Menopause is a normal phase of a woman's life, one that more than 4,000 women enter each day. It is defined as the period in time when the ovaries cease functioning and menstrual periods stop. The production of hormones in a woman's body begins to decline, however, several years before the onset of menopause. You may also hear the term perimenopause or climacteric, which means the time from when menstrual periods start to diminish up to a year after the final menstrual period. In the United States the average age of menopause is 51.

In the past, menopause was often treated as an illness, a subject only talked about behind exam room doors. Today, women want to understand the physical changes that are happening to their bodies. They are seeking immediate relief for their menopausal symptoms, including hot flashes and vaginal dryness. They are also considering the impact of menopause on their risk of chronic disease and their long-term health.

There is abundant information available today for women facing questions about menopause, particularly questions about hormone replacement therapy. Unfortunately, much of this information, including information from medical research, can be confusing and difficult to interpret. UCSF Women's Health can provide individual consultation about menopausal issues including hormone replacement therapy. The Women's Health Resource Center can also provide written information for women who wish to read more on their own.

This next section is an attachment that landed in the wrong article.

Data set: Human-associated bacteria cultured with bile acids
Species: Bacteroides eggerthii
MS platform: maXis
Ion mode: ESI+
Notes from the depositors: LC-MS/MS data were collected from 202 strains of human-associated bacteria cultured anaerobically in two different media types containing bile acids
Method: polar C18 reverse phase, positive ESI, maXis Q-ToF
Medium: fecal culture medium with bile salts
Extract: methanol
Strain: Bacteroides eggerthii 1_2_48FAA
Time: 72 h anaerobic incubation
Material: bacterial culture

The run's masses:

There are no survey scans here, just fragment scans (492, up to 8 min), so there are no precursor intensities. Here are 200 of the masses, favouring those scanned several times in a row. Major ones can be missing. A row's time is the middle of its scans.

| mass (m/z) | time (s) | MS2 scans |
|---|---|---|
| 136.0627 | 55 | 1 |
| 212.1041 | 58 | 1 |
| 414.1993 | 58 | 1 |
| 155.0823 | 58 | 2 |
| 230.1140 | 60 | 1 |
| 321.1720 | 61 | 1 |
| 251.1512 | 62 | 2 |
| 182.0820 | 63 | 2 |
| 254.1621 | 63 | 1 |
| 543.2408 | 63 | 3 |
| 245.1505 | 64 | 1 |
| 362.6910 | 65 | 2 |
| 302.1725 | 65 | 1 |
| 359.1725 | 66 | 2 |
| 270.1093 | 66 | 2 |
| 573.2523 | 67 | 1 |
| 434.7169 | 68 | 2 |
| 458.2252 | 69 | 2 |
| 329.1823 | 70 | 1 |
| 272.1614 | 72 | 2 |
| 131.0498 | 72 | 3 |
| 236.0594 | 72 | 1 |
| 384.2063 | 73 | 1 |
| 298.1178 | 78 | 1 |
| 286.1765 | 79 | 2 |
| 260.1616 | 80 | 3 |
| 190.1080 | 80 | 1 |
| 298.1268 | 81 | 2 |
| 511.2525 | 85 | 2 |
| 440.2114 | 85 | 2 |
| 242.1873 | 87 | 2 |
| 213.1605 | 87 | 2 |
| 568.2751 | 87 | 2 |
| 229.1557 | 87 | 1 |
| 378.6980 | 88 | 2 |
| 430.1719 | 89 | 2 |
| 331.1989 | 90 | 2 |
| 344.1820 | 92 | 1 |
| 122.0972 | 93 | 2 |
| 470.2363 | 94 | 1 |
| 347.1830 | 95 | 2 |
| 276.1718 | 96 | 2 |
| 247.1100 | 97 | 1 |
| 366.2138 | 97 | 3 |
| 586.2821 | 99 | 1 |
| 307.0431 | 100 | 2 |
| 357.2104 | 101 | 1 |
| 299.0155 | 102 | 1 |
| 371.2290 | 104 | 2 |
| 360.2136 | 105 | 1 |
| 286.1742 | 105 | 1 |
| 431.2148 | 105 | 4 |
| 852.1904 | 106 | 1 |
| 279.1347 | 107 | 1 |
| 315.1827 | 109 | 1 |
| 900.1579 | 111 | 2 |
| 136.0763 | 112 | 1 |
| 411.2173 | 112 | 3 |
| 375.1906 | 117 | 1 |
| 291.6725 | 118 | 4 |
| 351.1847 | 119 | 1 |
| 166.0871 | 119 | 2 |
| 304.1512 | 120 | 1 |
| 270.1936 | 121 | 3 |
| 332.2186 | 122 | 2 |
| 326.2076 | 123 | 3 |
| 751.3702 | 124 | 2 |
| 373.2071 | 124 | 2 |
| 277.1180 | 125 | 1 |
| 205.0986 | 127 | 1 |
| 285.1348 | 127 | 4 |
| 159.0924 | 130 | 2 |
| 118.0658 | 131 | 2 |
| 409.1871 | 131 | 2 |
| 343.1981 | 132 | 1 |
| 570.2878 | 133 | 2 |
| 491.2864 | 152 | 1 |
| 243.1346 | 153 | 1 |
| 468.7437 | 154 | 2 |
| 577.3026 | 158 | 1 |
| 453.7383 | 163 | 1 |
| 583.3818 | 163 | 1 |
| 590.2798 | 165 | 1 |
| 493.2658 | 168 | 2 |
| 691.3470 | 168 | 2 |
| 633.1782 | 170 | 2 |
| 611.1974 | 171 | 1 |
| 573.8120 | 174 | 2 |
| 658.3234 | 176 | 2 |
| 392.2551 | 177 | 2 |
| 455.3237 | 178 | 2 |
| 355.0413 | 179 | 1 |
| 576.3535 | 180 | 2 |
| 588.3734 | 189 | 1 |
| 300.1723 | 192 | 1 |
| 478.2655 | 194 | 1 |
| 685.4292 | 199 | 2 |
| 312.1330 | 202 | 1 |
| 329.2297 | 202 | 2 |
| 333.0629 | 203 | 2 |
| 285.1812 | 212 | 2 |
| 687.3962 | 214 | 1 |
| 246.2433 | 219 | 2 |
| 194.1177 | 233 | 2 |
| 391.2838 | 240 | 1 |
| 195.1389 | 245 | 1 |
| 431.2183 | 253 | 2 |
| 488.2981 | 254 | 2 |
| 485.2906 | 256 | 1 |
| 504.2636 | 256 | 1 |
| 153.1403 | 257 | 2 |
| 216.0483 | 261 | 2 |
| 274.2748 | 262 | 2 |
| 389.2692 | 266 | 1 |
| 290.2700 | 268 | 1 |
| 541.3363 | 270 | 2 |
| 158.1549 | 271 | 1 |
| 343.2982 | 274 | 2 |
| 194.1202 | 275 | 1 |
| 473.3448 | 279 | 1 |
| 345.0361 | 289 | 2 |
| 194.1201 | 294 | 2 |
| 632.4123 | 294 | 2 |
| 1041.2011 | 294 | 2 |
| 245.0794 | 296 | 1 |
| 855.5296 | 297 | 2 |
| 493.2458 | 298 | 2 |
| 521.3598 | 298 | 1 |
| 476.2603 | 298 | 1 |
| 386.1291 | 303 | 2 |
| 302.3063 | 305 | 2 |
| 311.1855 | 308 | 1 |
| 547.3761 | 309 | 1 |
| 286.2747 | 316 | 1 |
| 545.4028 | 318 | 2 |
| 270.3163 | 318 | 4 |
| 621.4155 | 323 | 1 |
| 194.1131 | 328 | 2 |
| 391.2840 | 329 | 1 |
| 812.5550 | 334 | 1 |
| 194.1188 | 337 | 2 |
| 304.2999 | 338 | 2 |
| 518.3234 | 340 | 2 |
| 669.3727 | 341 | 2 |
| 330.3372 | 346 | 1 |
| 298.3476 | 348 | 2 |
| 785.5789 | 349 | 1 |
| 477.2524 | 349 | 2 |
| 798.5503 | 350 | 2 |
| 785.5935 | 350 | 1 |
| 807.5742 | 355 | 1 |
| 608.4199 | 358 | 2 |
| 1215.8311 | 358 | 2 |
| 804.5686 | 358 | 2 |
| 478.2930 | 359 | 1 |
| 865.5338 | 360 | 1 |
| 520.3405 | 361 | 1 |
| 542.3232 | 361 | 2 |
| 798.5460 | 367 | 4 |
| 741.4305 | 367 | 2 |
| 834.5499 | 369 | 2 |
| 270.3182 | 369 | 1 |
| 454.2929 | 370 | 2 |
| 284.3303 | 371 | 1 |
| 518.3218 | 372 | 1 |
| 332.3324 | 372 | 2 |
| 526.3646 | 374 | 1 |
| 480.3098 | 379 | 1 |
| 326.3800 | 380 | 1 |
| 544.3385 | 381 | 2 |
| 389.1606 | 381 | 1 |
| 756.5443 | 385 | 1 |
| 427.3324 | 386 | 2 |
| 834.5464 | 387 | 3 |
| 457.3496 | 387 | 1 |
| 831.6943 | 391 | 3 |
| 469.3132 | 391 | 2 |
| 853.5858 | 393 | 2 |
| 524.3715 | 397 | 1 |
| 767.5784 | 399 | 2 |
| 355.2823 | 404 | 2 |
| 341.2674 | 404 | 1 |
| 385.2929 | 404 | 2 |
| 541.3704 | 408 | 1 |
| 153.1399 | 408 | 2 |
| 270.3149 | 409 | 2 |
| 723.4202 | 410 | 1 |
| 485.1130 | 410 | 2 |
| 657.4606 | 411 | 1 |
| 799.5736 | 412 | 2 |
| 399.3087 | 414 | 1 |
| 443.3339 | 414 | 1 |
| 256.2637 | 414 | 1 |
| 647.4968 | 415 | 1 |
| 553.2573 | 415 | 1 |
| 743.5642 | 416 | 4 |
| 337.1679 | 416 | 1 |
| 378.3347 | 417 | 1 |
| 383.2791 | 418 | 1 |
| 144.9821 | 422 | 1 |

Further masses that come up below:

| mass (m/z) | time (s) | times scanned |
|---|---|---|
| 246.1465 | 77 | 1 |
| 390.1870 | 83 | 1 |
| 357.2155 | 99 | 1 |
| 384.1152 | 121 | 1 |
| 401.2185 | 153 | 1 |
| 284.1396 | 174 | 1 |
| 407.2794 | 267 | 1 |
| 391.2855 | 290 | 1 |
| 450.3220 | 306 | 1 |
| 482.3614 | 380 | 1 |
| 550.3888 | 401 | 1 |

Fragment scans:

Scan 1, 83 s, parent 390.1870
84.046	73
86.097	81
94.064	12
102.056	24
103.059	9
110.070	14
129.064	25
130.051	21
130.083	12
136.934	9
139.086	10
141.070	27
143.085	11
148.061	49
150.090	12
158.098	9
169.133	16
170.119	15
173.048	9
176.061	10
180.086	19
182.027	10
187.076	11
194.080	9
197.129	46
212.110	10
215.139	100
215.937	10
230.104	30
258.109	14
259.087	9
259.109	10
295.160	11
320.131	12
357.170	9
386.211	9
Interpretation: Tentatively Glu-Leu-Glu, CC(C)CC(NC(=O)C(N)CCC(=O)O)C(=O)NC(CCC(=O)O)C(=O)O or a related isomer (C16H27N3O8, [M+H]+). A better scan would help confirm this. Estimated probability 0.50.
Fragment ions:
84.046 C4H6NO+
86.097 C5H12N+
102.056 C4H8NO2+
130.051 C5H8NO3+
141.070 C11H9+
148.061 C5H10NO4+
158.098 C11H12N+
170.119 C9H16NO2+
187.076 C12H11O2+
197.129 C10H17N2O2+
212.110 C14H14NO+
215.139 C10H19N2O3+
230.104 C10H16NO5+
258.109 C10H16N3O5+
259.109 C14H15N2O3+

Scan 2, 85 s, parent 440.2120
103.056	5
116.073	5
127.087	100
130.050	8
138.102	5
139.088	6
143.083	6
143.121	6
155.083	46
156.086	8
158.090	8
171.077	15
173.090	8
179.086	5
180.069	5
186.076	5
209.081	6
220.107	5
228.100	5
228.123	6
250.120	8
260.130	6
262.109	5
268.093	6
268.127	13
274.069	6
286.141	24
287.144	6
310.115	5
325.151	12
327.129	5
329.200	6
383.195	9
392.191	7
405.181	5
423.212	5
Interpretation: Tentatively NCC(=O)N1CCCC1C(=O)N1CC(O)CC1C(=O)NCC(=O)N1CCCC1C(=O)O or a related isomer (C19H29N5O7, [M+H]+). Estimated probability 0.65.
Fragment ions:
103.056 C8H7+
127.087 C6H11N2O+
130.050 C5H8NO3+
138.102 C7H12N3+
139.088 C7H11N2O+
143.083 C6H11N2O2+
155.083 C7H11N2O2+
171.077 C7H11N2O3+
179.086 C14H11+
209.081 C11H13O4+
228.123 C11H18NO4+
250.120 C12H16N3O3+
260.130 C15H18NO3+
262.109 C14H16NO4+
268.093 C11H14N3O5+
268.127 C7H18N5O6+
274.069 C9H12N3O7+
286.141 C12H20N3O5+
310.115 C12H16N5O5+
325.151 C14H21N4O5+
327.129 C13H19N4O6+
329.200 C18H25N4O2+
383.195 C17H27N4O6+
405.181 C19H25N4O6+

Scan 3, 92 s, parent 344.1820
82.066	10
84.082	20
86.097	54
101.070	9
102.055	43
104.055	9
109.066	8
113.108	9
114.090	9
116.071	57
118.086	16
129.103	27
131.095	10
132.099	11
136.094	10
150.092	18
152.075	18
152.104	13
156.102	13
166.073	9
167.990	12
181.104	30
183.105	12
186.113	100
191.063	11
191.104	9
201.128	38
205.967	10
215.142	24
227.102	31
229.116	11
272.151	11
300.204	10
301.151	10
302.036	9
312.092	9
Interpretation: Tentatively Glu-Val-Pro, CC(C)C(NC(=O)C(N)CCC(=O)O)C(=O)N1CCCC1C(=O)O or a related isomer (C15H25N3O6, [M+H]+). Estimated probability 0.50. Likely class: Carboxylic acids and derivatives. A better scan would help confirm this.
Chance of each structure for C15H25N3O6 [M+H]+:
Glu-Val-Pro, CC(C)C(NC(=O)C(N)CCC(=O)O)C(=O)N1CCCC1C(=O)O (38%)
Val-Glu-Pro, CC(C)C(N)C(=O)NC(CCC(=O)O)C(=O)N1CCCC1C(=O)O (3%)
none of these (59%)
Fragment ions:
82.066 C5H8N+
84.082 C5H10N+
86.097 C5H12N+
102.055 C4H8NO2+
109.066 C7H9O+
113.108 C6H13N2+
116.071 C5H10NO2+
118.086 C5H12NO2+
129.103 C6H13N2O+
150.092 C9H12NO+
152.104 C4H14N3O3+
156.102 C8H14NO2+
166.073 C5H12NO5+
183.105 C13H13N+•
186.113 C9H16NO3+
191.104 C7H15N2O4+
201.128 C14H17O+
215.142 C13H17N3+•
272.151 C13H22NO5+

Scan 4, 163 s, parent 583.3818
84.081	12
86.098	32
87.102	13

Common symptoms of menopause include:

Reduced fertility
Changes in menstrual periods
Hot flashes
Vaginal dryness
Emotional changes
Libido changes
Most of these symptoms will stop after menopause is completed.

However, menopause also increases the risk of contracting heart disease or osteoporosis, which continue after menopause is completed. Although not associated with menopause, cancer is associated with advancing age in women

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